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Guantanamo Bay Could be the Place for Some Foreign Fighters

According to U.S. and Western military and intelligence officials, many of these foreign fighters remain ideologically motivated, and their training and battlefield experience makes them especially dangerous.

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In the end, U.S. defense officials caution Guantanamo Bay may be the only choice left. “The administration has said very clearly Gitmo is an option here,”
Guantanamo Bay, wikimedia commons

U.S. defense officials appear willing to send more captured terrorists to the country’s detention facility in Guantanamo Bay, Cuba, but see the prison as a last resort, best suited for hard-core fighters who cannot be safely contained at other locations.

The Pentagon Wednesday sent updated guidance to the White House on the rules governing what type of individuals could be sent to Guantanamo Bay, though officials cautioned that no new transfers are in the works.

“Ultimately, the White House will decide how we move forward,” Chief Pentagon spokeswoman Dana White told reporters.

“Our policy is that we are trying to encourage countries to take back their citizens,” she added. “We will continue to push that.”

Neither the White House nor the Defense Department have been willing so far to comment on the new guidelines in any detail.

A statement from a Defense Department spokesperson broadly defined those eligible for transfer to Guantanamo Bay as any person posing “a continuing, significant threat to the security of the United States.”

Then-President George W. Bush opened Guantanamo after the September 11, 2001, terrorist attacks to hold and interrogate suspected enemy combatants.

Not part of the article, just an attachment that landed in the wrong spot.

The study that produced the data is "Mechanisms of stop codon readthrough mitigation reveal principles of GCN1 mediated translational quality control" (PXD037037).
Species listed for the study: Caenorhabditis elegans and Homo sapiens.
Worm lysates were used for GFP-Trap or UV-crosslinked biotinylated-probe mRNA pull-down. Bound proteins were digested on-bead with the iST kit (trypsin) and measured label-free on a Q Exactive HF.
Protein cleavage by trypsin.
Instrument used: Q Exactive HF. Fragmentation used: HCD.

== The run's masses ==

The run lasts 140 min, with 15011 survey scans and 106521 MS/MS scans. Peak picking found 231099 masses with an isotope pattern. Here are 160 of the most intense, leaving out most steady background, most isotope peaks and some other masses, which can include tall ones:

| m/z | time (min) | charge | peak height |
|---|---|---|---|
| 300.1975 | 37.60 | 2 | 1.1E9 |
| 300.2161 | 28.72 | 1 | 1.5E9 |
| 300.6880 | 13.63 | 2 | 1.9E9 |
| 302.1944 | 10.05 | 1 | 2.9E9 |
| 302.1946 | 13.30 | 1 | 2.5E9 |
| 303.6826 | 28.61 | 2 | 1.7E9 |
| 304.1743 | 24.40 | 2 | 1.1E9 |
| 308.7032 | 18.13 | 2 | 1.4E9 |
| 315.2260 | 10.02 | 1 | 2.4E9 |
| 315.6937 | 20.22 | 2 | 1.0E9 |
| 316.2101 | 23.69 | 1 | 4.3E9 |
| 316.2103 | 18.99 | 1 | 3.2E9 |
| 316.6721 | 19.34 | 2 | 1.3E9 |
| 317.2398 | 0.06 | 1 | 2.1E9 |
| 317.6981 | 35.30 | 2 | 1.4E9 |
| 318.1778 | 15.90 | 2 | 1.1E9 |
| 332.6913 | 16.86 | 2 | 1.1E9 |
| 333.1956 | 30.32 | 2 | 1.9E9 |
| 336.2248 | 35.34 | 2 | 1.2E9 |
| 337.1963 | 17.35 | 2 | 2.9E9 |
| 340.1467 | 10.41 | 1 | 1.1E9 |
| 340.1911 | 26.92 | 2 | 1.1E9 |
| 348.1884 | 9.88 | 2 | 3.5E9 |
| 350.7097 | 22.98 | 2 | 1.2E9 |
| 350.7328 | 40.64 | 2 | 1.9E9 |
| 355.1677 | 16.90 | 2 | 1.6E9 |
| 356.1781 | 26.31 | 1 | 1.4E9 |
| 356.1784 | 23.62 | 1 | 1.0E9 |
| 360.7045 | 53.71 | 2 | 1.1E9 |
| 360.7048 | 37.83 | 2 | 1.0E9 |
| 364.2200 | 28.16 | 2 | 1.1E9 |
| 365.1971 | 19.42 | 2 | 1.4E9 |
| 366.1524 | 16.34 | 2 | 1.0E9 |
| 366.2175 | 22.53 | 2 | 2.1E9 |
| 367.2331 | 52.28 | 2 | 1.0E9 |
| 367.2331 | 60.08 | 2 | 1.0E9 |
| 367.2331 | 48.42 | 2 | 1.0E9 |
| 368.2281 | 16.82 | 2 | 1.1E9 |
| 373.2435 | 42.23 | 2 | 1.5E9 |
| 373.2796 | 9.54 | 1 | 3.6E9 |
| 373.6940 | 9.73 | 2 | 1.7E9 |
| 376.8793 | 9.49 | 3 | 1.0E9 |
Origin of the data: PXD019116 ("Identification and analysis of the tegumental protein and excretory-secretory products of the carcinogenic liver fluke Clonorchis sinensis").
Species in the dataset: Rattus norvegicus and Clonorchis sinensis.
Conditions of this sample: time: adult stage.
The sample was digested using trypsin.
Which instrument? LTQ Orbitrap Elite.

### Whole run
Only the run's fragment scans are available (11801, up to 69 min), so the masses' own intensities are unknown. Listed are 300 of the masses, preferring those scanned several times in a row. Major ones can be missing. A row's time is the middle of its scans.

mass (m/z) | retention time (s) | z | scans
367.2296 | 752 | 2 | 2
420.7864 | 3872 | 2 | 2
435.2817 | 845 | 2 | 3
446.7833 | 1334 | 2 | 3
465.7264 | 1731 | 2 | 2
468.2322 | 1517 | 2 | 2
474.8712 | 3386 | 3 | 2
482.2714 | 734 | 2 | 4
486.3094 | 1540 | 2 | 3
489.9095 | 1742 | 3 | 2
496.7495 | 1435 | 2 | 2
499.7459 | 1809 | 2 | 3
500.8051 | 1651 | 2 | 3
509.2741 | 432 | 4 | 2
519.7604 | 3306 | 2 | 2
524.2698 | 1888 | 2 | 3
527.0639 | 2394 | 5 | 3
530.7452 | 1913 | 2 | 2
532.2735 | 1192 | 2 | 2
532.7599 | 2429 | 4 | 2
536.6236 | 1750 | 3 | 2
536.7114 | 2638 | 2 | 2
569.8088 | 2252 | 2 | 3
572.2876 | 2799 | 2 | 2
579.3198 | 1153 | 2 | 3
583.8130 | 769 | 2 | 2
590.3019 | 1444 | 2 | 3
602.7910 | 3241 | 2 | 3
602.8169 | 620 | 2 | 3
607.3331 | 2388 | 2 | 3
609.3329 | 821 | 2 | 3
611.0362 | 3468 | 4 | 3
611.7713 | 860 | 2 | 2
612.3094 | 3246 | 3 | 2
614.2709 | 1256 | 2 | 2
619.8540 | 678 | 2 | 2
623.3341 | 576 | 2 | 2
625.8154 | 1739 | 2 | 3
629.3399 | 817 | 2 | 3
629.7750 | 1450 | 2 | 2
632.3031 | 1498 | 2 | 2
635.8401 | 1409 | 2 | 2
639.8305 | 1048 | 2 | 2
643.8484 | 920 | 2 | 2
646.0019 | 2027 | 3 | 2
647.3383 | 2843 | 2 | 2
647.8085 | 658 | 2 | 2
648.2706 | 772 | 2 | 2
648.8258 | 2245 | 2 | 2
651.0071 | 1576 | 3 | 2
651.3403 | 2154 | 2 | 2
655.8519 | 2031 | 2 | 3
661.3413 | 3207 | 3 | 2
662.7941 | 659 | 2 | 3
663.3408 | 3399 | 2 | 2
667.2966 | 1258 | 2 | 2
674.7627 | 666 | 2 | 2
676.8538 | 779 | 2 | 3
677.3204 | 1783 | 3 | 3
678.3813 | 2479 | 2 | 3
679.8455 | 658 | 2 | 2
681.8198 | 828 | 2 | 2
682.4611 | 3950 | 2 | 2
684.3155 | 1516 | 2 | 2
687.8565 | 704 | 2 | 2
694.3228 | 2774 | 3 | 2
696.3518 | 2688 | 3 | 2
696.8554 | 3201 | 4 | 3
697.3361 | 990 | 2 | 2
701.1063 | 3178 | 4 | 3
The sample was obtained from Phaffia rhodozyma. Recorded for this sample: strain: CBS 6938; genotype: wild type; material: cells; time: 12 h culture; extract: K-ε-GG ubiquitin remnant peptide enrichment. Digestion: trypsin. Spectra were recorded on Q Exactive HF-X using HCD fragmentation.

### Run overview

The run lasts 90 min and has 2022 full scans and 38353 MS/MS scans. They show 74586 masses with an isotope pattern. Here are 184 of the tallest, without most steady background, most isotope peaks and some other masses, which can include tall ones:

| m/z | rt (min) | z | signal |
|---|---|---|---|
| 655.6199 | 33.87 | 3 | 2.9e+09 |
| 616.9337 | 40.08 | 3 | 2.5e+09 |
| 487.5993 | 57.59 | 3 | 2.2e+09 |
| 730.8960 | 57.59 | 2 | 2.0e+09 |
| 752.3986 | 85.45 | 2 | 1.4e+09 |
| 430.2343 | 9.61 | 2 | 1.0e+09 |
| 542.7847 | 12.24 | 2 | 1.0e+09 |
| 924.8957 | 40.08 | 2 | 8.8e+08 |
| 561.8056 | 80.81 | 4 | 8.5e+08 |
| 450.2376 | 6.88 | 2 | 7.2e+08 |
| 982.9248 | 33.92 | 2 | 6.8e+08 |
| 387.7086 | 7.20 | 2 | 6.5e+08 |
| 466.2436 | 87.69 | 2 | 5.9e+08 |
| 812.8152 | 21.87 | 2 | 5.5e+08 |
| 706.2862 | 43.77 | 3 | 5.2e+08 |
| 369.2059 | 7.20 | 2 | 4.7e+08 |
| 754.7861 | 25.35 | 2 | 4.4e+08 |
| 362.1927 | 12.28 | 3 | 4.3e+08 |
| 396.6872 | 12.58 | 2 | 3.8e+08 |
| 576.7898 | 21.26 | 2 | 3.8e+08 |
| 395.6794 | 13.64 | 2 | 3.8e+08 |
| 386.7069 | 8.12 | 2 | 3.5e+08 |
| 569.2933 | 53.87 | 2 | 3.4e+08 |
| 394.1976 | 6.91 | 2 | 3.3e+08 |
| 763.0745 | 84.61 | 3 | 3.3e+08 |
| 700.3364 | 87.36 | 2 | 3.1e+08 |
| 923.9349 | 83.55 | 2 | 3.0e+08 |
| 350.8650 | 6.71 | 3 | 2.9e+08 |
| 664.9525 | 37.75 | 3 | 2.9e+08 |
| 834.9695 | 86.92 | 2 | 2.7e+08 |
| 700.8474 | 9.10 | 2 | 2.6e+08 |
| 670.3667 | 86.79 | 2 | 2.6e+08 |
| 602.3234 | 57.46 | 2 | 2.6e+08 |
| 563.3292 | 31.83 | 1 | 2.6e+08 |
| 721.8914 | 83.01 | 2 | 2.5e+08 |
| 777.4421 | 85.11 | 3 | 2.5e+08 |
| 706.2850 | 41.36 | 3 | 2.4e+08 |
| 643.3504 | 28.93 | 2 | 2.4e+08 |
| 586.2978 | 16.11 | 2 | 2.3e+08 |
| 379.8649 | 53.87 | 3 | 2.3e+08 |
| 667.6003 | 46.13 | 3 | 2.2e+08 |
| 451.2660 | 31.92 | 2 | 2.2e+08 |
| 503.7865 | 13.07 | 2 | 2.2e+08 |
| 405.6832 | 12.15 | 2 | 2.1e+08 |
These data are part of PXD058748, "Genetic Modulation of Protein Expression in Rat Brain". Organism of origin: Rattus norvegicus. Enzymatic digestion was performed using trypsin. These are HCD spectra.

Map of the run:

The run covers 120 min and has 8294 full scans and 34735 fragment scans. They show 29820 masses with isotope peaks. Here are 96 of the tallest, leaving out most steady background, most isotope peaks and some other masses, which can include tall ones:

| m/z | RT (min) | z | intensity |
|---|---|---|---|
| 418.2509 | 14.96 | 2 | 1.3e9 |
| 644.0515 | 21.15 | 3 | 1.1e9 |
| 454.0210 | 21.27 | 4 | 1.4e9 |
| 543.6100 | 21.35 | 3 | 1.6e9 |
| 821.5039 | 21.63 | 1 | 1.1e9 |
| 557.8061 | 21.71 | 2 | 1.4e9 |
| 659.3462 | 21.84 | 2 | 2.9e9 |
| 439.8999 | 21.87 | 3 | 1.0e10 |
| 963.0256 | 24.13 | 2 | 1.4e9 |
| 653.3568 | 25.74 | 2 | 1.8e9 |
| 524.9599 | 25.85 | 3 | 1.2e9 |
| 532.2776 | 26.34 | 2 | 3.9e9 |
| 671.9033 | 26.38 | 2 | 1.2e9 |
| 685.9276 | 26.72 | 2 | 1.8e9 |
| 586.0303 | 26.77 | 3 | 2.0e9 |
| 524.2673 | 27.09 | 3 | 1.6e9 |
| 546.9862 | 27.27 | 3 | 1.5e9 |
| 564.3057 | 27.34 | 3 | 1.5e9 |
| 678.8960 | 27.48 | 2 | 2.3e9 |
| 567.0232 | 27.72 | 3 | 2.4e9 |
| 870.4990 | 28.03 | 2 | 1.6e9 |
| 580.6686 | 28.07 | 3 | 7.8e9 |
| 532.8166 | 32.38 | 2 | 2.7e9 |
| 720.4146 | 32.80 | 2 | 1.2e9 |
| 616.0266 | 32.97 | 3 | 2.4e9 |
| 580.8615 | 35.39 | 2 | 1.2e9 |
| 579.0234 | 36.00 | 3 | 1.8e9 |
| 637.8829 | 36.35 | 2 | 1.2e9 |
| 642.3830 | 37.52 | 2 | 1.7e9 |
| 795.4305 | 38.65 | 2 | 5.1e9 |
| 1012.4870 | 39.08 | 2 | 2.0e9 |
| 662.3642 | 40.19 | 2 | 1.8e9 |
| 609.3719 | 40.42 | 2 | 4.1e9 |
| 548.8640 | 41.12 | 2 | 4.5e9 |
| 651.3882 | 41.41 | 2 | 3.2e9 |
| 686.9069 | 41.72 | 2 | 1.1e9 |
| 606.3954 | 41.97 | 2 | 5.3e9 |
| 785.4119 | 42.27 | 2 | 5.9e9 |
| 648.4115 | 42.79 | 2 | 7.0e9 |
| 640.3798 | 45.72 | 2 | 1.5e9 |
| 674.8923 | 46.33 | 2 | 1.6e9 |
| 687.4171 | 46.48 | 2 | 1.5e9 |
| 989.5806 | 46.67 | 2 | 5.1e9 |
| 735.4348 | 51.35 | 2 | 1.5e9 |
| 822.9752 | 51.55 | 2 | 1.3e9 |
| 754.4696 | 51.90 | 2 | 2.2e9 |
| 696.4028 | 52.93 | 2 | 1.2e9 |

Flag of the United States, wikimedia commons

The fate of the detention facility, once slated for closure, has taken on additional importance as U.S. and coalition operations against the Islamic State terror group in Iraq and Syria begin to wind down.

Currently, U.S.-backed forces in Syria are holding more than 400 IS foreign fighters, while even more are being held in various prisons and other facilities in Iraq. Washington would like to see them returned to their home nations, but many countries are reluctant to accept these fighters.

According to U.S. and Western military and intelligence officials, many of these foreign fighters remain ideologically motivated, and their training and battlefield experience makes them especially dangerous.

“In some cases, those countries have stripped them of their citizenship, so they have a different view as far as to what their status is today,” U.S. Defense Secretary Jim Mattis said earlier this week. “So, this is not simple.”

In the end, U.S. defense officials caution Guantanamo Bay may be the only choice left.

“The administration has said very clearly Gitmo is an option here,” Christopher Maier, director of the Defense Department’s Defeat ISIS Core Task Force told VOA. “If they’re not held in some sort of custody, then you’re just asking for more turmoil.”

Even then, not all foreign fighters would be candidates.

Then-President George W. Bush opened Guantanamo after the September 11, 2001, terrorist attacks to hold and interrogate suspected enemy combatants.
The White House to take final call on the issue, wikmedia commons

“I think the intent would be to use Gitmo for certain types of ISIS fighters that were maybe of a more extreme set that couldn’t be dealt with in local facilities or local systems,” Maier said.

The last time Guantanamo Bay received a new detainee was more than 10 years ago, in March 2008. In 2009, then-U.S. President Barack Obama signed an executive order directing that the detention facility be shut down.

Since then, the number of detainees has fallen from 242 to 40, with the military announcing the most recent transfer, of Ahmed Muhammed Haza al-Darbi to Saudi Arabia, late Wednesday.

Darbi’s transfer, the first under President Donald Trump, came as part of a 2014 plea deal that will allow al-Darbi to serve out the rest of his 13-year sentence under Saudi guard.

But unlike his predecessor, Trump pledged to keep the Guantanamo Bay detention facility open, making a key promise of his presidential campaign to “to load it up with some bad dudes.”

He signed an executive order to that effect this past January.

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Then-President George W. Bush opened Guantanamo after the September 11, 2001, terrorist attacks to hold and interrogate suspected enemy combatants.